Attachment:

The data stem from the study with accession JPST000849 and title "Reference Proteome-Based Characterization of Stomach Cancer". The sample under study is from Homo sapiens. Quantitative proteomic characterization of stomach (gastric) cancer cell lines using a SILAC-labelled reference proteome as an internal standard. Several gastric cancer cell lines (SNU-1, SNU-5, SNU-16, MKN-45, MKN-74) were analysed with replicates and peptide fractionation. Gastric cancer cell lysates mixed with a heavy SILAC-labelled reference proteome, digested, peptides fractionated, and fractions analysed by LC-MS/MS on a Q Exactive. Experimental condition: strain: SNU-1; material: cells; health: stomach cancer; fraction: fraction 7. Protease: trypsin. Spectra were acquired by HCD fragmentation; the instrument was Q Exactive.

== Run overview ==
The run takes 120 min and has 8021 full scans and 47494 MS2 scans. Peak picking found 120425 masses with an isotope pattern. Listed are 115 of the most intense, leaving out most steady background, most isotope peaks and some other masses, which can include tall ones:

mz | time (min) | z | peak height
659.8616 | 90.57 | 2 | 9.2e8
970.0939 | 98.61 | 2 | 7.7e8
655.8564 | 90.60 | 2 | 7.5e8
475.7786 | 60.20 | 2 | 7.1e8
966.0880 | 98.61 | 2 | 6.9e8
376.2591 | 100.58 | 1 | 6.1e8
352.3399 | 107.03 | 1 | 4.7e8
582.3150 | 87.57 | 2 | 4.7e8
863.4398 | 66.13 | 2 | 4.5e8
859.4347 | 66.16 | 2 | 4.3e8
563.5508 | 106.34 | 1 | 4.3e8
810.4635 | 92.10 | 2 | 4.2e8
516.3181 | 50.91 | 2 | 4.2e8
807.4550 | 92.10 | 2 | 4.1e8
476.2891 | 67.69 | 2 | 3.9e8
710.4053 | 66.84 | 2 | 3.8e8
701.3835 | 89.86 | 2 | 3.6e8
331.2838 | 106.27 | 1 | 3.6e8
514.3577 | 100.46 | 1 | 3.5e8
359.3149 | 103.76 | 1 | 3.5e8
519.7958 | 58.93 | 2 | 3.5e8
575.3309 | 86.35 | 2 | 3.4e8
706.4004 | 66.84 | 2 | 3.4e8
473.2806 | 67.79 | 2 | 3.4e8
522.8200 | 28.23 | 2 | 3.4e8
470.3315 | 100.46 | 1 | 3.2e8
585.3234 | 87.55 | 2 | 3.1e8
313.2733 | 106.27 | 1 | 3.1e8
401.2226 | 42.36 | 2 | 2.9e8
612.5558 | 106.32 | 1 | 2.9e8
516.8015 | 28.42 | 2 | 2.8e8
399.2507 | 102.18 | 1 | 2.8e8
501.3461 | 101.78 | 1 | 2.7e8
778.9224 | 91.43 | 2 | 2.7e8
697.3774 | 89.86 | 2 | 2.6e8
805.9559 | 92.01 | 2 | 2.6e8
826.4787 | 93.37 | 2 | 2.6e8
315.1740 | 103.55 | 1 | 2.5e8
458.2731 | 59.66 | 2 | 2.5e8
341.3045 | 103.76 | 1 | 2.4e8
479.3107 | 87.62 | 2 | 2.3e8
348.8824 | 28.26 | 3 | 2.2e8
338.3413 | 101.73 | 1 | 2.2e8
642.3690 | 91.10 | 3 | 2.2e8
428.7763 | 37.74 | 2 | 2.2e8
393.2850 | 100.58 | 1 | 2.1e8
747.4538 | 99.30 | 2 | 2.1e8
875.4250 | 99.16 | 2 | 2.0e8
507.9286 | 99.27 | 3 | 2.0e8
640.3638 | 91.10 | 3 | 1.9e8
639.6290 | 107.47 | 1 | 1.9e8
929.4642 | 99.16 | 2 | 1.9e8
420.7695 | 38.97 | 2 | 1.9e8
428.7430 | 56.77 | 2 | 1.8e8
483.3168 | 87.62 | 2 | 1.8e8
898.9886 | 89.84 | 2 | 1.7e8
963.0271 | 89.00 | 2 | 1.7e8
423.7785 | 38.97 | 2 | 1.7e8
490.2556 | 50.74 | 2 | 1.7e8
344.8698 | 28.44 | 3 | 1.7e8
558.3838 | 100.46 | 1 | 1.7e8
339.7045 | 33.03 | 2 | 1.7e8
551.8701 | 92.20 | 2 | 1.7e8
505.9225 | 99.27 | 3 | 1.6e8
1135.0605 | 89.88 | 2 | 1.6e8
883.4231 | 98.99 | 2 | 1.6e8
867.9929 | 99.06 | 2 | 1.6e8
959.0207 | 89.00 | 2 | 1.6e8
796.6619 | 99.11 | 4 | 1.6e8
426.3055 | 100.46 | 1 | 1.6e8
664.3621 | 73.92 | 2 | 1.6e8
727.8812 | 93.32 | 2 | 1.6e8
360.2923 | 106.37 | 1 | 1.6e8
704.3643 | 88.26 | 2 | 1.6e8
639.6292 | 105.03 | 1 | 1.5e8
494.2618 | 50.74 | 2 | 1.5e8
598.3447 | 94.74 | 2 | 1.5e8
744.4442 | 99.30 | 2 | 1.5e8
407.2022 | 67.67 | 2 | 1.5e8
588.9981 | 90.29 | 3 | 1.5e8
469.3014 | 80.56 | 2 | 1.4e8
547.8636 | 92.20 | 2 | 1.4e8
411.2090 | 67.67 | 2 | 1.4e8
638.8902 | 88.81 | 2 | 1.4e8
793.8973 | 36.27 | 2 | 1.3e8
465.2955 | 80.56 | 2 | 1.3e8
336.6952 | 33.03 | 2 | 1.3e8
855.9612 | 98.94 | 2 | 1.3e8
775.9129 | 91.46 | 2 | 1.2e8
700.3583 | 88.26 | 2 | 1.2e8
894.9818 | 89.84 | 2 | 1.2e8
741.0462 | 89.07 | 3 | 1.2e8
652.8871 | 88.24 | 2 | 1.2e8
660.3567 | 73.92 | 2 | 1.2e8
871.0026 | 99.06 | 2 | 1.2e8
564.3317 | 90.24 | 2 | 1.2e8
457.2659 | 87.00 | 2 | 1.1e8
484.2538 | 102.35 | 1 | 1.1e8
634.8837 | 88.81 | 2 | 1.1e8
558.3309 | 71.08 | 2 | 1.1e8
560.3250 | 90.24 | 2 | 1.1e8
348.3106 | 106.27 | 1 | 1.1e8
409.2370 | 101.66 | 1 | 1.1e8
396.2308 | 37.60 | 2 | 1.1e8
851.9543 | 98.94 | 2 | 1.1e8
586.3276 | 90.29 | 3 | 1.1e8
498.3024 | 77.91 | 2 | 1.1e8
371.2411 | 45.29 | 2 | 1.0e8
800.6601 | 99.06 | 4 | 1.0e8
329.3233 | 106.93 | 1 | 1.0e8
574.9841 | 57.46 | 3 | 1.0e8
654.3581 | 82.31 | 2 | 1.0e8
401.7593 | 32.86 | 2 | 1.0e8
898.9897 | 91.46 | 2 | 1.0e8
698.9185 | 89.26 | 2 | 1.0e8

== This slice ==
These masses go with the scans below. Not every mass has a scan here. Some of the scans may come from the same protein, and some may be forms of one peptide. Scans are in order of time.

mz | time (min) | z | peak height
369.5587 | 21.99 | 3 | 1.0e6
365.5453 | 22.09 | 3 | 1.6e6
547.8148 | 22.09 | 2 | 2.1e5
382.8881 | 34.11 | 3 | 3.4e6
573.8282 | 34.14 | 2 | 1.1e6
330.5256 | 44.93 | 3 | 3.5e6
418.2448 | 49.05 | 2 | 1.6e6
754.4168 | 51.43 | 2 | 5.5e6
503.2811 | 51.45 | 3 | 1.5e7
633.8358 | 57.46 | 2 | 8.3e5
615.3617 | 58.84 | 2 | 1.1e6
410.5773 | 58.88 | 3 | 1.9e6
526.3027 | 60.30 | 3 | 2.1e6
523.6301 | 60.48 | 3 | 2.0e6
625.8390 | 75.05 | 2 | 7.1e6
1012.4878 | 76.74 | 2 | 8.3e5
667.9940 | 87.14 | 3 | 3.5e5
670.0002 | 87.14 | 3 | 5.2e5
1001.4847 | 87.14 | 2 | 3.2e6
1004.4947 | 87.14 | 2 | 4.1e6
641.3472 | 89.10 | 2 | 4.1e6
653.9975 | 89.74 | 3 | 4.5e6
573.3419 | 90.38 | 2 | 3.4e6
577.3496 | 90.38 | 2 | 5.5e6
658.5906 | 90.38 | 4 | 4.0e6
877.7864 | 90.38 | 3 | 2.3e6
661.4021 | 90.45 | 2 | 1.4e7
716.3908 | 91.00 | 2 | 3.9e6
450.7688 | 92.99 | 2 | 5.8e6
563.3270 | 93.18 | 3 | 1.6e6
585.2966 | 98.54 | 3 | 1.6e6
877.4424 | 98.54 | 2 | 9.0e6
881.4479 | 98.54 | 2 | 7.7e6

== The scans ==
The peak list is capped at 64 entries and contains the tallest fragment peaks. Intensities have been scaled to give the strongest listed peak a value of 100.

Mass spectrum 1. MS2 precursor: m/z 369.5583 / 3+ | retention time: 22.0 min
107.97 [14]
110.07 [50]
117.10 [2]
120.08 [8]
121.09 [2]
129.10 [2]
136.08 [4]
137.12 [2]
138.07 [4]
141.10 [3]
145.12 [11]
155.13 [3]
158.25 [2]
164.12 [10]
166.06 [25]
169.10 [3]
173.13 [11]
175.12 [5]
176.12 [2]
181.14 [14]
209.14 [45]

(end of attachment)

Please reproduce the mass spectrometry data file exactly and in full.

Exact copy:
The data stem from the study with accession JPST000849 and title "Reference Proteome-Based Characterization of Stomach Cancer". The sample under study is from Homo sapiens. Quantitative proteomic characterization of stomach (gastric) cancer cell lines using a SILAC-labelled reference proteome as an internal standard. Several gastric cancer cell lines (SNU-1, SNU-5, SNU-16, MKN-45, MKN-74) were analysed with replicates and peptide fractionation. Gastric cancer cell lysates mixed with a heavy SILAC-labelled reference proteome, digested, peptides fractionated, and fractions analysed by LC-MS/MS on a Q Exactive. Experimental condition: strain: SNU-1; material: cells; health: stomach cancer; fraction: fraction 7. Protease: trypsin. Spectra were acquired by HCD fragmentation; the instrument was Q Exactive.

== Run overview ==
The run takes 120 min and has 8021 full scans and 47494 MS2 scans. Peak picking found 120425 masses with an isotope pattern. Listed are 115 of the most intense, leaving out most steady background, most isotope peaks and some other masses, which can include tall ones:

mz | time (min) | z | peak height
659.8616 | 90.57 | 2 | 9.2e8
970.0939 | 98.61 | 2 | 7.7e8
655.8564 | 90.60 | 2 | 7.5e8
475.7786 | 60.20 | 2 | 7.1e8
966.0880 | 98.61 | 2 | 6.9e8
376.2591 | 100.58 | 1 | 6.1e8
352.3399 | 107.03 | 1 | 4.7e8
582.3150 | 87.57 | 2 | 4.7e8
863.4398 | 66.13 | 2 | 4.5e8
859.4347 | 66.16 | 2 | 4.3e8
563.5508 | 106.34 | 1 | 4.3e8
810.4635 | 92.10 | 2 | 4.2e8
516.3181 | 50.91 | 2 | 4.2e8
807.4550 | 92.10 | 2 | 4.1e8
476.2891 | 67.69 | 2 | 3.9e8
710.4053 | 66.84 | 2 | 3.8e8
701.3835 | 89.86 | 2 | 3.6e8
331.2838 | 106.27 | 1 | 3.6e8
514.3577 | 100.46 | 1 | 3.5e8
359.3149 | 103.76 | 1 | 3.5e8
519.7958 | 58.93 | 2 | 3.5e8
575.3309 | 86.35 | 2 | 3.4e8
706.4004 | 66.84 | 2 | 3.4e8
473.2806 | 67.79 | 2 | 3.4e8
522.8200 | 28.23 | 2 | 3.4e8
470.3315 | 100.46 | 1 | 3.2e8
585.3234 | 87.55 | 2 | 3.1e8
313.2733 | 106.27 | 1 | 3.1e8
401.2226 | 42.36 | 2 | 2.9e8
612.5558 | 106.32 | 1 | 2.9e8
516.8015 | 28.42 | 2 | 2.8e8
399.2507 | 102.18 | 1 | 2.8e8
501.3461 | 101.78 | 1 | 2.7e8
778.9224 | 91.43 | 2 | 2.7e8
697.3774 | 89.86 | 2 | 2.6e8
805.9559 | 92.01 | 2 | 2.6e8
826.4787 | 93.37 | 2 | 2.6e8
315.1740 | 103.55 | 1 | 2.5e8
458.2731 | 59.66 | 2 | 2.5e8
341.3045 | 103.76 | 1 | 2.4e8
479.3107 | 87.62 | 2 | 2.3e8
348.8824 | 28.26 | 3 | 2.2e8
338.3413 | 101.73 | 1 | 2.2e8
642.3690 | 91.10 | 3 | 2.2e8
428.7763 | 37.74 | 2 | 2.2e8
393.2850 | 100.58 | 1 | 2.1e8
747.4538 | 99.30 | 2 | 2.1e8
875.4250 | 99.16 | 2 | 2.0e8
507.9286 | 99.27 | 3 | 2.0e8
640.3638 | 91.10 | 3 | 1.9e8
639.6290 | 107.47 | 1 | 1.9e8
929.4642 | 99.16 | 2 | 1.9e8
420.7695 | 38.97 | 2 | 1.9e8
428.7430 | 56.77 | 2 | 1.8e8
483.3168 | 87.62 | 2 | 1.8e8
898.9886 | 89.84 | 2 | 1.7e8
963.0271 | 89.00 | 2 | 1.7e8
423.7785 | 38.97 | 2 | 1.7e8
490.2556 | 50.74 | 2 | 1.7e8
344.8698 | 28.44 | 3 | 1.7e8
558.3838 | 100.46 | 1 | 1.7e8
339.7045 | 33.03 | 2 | 1.7e8
551.8701 | 92.20 | 2 | 1.7e8
505.9225 | 99.27 | 3 | 1.6e8
1135.0605 | 89.88 | 2 | 1.6e8
883.4231 | 98.99 | 2 | 1.6e8
867.9929 | 99.06 | 2 | 1.6e8
959.0207 | 89.00 | 2 | 1.6e8
796.6619 | 99.11 | 4 | 1.6e8
426.3055 | 100.46 | 1 | 1.6e8
664.3621 | 73.92 | 2 | 1.6e8
727.8812 | 93.32 | 2 | 1.6e8
360.2923 | 106.37 | 1 | 1.6e8
704.3643 | 88.26 | 2 | 1.6e8
639.6292 | 105.03 | 1 | 1.5e8
494.2618 | 50.74 | 2 | 1.5e8
598.3447 | 94.74 | 2 | 1.5e8
744.4442 | 99.30 | 2 | 1.5e8
407.2022 | 67.67 | 2 | 1.5e8
588.9981 | 90.29 | 3 | 1.5e8
469.3014 | 80.56 | 2 | 1.4e8
547.8636 | 92.20 | 2 | 1.4e8
411.2090 | 67.67 | 2 | 1.4e8
638.8902 | 88.81 | 2 | 1.4e8
793.8973 | 36.27 | 2 | 1.3e8
465.2955 | 80.56 | 2 | 1.3e8
336.6952 | 33.03 | 2 | 1.3e8
855.9612 | 98.94 | 2 | 1.3e8
775.9129 | 91.46 | 2 | 1.2e8
700.3583 | 88.26 | 2 | 1.2e8
894.9818 | 89.84 | 2 | 1.2e8
741.0462 | 89.07 | 3 | 1.2e8
652.8871 | 88.24 | 2 | 1.2e8
660.3567 | 73.92 | 2 | 1.2e8
871.0026 | 99.06 | 2 | 1.2e8
564.3317 | 90.24 | 2 | 1.2e8
457.2659 | 87.00 | 2 | 1.1e8
484.2538 | 102.35 | 1 | 1.1e8
634.8837 | 88.81 | 2 | 1.1e8
558.3309 | 71.08 | 2 | 1.1e8
560.3250 | 90.24 | 2 | 1.1e8
348.3106 | 106.27 | 1 | 1.1e8
409.2370 | 101.66 | 1 | 1.1e8
396.2308 | 37.60 | 2 | 1.1e8
851.9543 | 98.94 | 2 | 1.1e8
586.3276 | 90.29 | 3 | 1.1e8
498.3024 | 77.91 | 2 | 1.1e8
371.2411 | 45.29 | 2 | 1.0e8
800.6601 | 99.06 | 4 | 1.0e8
329.3233 | 106.93 | 1 | 1.0e8
574.9841 | 57.46 | 3 | 1.0e8
654.3581 | 82.31 | 2 | 1.0e8
401.7593 | 32.86 | 2 | 1.0e8
898.9897 | 91.46 | 2 | 1.0e8
698.9185 | 89.26 | 2 | 1.0e8

== This slice ==
These masses go with the scans below. Not every mass has a scan here. Some of the scans may come from the same protein, and some may be forms of one peptide. Scans are in order of time.

mz | time (min) | z | peak height
369.5587 | 21.99 | 3 | 1.0e6
365.5453 | 22.09 | 3 | 1.6e6
547.8148 | 22.09 | 2 | 2.1e5
382.8881 | 34.11 | 3 | 3.4e6
573.8282 | 34.14 | 2 | 1.1e6
330.5256 | 44.93 | 3 | 3.5e6
418.2448 | 49.05 | 2 | 1.6e6
754.4168 | 51.43 | 2 | 5.5e6
503.2811 | 51.45 | 3 | 1.5e7
633.8358 | 57.46 | 2 | 8.3e5
615.3617 | 58.84 | 2 | 1.1e6
410.5773 | 58.88 | 3 | 1.9e6
526.3027 | 60.30 | 3 | 2.1e6
523.6301 | 60.48 | 3 | 2.0e6
625.8390 | 75.05 | 2 | 7.1e6
1012.4878 | 76.74 | 2 | 8.3e5
667.9940 | 87.14 | 3 | 3.5e5
670.0002 | 87.14 | 3 | 5.2e5
1001.4847 | 87.14 | 2 | 3.2e6
1004.4947 | 87.14 | 2 | 4.1e6
641.3472 | 89.10 | 2 | 4.1e6
653.9975 | 89.74 | 3 | 4.5e6
573.3419 | 90.38 | 2 | 3.4e6
577.3496 | 90.38 | 2 | 5.5e6
658.5906 | 90.38 | 4 | 4.0e6
877.7864 | 90.38 | 3 | 2.3e6
661.4021 | 90.45 | 2 | 1.4e7
716.3908 | 91.00 | 2 | 3.9e6
450.7688 | 92.99 | 2 | 5.8e6
563.3270 | 93.18 | 3 | 1.6e6
585.2966 | 98.54 | 3 | 1.6e6
877.4424 | 98.54 | 2 | 9.0e6
881.4479 | 98.54 | 2 | 7.7e6

== The scans ==
The peak list is capped at 64 entries and contains the tallest fragment peaks. Intensities have been scaled to give the strongest listed peak a value of 100.

Mass spectrum 1. MS2 precursor: m/z 369.5583 / 3+ | retention time: 22.0 min
107.97 [14]
110.07 [50]
117.10 [2]
120.08 [8]
121.09 [2]
129.10 [2]
136.08 [4]
137.12 [2]
138.07 [4]
141.10 [3]
145.12 [11]
155.13 [3]
158.25 [2]
164.12 [10]
166.06 [25]
169.10 [3]
173.13 [11]
175.12 [5]
176.12 [2]
181.14 [14]
209.14 [45]